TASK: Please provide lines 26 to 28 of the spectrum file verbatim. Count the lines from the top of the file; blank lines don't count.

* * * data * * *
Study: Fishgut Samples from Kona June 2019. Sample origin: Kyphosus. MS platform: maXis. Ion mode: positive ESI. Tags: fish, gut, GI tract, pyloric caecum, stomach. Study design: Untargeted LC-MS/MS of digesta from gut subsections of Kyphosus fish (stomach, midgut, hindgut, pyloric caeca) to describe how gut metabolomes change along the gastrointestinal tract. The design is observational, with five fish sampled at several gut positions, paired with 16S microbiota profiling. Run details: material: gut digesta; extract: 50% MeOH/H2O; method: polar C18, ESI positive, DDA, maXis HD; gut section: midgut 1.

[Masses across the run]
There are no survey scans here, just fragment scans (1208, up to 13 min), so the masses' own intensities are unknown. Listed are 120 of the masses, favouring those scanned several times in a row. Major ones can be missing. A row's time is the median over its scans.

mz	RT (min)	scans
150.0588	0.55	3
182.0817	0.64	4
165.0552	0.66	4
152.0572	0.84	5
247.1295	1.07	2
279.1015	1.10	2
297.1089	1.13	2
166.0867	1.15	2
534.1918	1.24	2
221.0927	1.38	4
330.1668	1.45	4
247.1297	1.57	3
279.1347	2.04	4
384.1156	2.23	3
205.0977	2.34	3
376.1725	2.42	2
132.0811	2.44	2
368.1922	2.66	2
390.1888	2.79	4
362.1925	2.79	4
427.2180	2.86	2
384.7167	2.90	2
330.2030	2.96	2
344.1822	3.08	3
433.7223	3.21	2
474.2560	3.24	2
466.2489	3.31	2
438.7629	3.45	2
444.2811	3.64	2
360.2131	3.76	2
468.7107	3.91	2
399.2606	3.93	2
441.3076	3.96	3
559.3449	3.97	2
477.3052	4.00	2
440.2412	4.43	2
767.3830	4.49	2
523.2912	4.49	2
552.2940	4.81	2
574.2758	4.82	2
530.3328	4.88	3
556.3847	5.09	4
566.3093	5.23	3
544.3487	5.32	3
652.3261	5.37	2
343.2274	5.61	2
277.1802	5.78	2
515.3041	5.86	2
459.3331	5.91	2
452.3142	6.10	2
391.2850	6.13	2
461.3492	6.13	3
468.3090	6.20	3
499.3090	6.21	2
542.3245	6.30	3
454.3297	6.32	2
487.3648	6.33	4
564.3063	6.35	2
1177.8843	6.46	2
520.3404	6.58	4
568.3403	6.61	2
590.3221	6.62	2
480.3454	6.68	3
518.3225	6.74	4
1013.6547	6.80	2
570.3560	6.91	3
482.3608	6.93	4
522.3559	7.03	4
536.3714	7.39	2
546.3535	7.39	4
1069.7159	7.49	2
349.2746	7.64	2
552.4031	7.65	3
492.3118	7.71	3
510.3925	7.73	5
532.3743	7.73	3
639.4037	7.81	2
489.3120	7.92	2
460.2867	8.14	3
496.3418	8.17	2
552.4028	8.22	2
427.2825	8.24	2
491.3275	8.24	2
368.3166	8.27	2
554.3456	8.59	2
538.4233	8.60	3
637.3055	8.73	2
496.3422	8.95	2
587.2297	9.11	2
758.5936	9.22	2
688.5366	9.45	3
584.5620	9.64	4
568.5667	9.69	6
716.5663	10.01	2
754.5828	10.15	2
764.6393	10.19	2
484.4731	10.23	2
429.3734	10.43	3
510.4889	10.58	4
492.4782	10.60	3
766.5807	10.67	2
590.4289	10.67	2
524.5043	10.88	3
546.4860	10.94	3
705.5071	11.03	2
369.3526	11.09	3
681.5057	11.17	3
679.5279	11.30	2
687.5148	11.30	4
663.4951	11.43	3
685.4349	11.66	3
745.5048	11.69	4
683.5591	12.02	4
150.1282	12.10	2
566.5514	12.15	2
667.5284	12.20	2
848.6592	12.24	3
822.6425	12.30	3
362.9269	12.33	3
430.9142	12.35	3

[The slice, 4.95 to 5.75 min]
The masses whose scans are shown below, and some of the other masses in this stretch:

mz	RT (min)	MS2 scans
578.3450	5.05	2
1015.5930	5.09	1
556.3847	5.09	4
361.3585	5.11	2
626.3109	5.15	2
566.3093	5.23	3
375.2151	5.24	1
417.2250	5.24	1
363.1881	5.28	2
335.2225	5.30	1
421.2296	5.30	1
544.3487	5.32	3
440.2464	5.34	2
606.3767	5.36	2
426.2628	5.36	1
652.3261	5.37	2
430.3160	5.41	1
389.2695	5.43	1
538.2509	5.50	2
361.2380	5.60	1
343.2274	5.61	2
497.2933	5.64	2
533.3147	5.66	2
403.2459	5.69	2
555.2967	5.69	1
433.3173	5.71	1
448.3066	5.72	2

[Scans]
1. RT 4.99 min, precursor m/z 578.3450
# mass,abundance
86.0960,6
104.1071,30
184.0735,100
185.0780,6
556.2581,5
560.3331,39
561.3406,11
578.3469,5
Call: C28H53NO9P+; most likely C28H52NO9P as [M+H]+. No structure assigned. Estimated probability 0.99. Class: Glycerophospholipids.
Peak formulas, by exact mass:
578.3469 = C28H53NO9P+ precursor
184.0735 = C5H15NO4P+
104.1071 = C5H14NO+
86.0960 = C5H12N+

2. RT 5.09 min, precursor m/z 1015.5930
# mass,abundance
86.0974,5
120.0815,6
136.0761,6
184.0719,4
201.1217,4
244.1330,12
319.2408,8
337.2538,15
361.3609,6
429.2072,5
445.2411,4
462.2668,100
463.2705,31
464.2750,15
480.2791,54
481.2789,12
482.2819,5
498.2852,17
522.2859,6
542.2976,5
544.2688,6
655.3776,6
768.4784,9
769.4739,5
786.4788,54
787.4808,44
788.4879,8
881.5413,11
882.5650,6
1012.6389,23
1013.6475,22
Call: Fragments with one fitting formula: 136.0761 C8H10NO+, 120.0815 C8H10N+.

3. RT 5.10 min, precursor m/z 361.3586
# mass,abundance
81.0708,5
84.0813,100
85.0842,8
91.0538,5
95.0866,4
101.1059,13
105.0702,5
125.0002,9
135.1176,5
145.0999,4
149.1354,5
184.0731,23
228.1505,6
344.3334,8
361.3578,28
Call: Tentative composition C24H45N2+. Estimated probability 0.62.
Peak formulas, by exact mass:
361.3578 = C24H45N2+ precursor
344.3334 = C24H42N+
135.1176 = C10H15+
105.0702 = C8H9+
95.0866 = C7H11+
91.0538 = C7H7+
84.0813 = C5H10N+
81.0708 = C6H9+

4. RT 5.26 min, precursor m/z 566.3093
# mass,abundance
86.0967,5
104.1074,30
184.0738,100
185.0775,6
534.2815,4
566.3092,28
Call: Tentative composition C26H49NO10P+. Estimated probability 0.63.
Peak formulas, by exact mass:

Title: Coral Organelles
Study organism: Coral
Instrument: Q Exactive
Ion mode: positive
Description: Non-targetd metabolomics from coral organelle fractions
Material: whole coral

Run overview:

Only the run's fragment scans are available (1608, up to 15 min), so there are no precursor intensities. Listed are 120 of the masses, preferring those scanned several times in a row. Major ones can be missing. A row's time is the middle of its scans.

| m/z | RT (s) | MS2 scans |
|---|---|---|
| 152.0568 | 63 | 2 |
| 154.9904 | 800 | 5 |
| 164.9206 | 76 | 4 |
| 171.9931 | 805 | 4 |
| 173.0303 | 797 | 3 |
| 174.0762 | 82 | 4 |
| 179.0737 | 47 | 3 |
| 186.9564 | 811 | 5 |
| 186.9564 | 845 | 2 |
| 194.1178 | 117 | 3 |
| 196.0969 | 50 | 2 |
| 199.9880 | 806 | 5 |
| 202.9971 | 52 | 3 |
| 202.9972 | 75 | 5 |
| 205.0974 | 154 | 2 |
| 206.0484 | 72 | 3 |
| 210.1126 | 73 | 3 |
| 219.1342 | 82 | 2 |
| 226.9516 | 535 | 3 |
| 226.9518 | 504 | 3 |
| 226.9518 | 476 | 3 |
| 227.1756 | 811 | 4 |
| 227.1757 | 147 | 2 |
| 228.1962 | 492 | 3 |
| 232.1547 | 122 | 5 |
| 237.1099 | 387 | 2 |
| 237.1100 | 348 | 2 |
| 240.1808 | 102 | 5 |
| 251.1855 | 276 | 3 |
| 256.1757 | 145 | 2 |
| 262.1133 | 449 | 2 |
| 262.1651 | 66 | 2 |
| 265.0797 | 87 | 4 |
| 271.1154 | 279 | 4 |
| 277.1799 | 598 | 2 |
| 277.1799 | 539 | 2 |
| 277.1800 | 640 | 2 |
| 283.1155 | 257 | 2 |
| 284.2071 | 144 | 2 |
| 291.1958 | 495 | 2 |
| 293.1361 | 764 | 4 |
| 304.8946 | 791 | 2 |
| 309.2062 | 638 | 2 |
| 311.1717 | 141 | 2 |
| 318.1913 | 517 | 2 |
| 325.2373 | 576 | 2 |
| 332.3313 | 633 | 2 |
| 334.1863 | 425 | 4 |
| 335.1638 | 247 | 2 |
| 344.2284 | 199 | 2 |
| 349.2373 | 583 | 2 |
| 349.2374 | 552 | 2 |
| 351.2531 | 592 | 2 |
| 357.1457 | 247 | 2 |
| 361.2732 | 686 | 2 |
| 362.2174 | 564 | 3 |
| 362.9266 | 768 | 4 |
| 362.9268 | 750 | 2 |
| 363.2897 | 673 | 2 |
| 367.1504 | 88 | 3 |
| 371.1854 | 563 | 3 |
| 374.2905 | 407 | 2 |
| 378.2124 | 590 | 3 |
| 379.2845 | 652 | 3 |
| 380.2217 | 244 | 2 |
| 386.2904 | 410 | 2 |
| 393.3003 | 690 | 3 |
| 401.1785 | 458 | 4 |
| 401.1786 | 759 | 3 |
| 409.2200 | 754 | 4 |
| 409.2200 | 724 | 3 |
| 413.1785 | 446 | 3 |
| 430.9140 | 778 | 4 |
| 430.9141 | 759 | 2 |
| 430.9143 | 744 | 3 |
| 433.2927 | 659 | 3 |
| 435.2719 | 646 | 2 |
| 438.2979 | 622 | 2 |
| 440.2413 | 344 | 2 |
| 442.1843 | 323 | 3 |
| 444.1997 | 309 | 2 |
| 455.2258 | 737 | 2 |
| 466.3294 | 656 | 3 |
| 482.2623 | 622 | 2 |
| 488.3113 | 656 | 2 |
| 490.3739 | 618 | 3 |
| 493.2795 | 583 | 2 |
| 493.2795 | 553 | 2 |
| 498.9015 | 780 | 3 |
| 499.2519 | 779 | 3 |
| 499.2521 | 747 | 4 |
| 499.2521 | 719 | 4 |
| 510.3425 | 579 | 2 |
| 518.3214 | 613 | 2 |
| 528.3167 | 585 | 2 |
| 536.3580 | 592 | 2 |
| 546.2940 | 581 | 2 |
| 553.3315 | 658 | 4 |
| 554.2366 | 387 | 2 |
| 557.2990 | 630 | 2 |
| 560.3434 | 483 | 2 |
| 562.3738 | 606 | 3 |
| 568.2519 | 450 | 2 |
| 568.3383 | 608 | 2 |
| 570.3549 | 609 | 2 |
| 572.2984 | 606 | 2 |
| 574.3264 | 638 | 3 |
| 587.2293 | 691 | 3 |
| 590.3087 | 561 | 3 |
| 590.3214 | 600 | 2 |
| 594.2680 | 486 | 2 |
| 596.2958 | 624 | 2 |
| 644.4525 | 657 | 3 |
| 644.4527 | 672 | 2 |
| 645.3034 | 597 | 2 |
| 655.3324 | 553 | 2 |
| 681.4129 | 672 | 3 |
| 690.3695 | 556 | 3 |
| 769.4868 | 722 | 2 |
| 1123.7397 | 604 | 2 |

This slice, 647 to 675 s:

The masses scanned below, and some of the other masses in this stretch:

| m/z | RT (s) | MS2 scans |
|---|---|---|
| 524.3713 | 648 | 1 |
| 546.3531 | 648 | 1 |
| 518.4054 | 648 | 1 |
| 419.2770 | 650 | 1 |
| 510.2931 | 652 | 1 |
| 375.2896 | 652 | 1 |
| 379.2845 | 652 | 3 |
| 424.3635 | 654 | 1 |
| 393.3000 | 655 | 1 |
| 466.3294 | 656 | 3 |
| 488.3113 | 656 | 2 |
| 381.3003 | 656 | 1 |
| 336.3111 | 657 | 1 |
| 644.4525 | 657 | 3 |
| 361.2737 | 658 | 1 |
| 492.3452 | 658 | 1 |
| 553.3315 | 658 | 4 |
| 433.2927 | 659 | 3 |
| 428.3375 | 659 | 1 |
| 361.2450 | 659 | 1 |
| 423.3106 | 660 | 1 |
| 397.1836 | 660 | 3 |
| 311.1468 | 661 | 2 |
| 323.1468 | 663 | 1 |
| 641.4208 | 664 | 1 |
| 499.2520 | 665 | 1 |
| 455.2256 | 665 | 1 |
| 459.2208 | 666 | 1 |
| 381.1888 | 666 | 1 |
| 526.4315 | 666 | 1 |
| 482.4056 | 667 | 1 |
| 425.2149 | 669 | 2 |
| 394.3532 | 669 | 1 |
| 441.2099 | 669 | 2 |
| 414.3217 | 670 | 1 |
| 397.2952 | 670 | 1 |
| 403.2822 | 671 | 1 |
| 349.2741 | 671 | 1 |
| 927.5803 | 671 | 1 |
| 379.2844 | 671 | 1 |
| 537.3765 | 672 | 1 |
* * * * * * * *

384.7167	2.90	2
330.2030	2.96	2
344.1822	3.08	3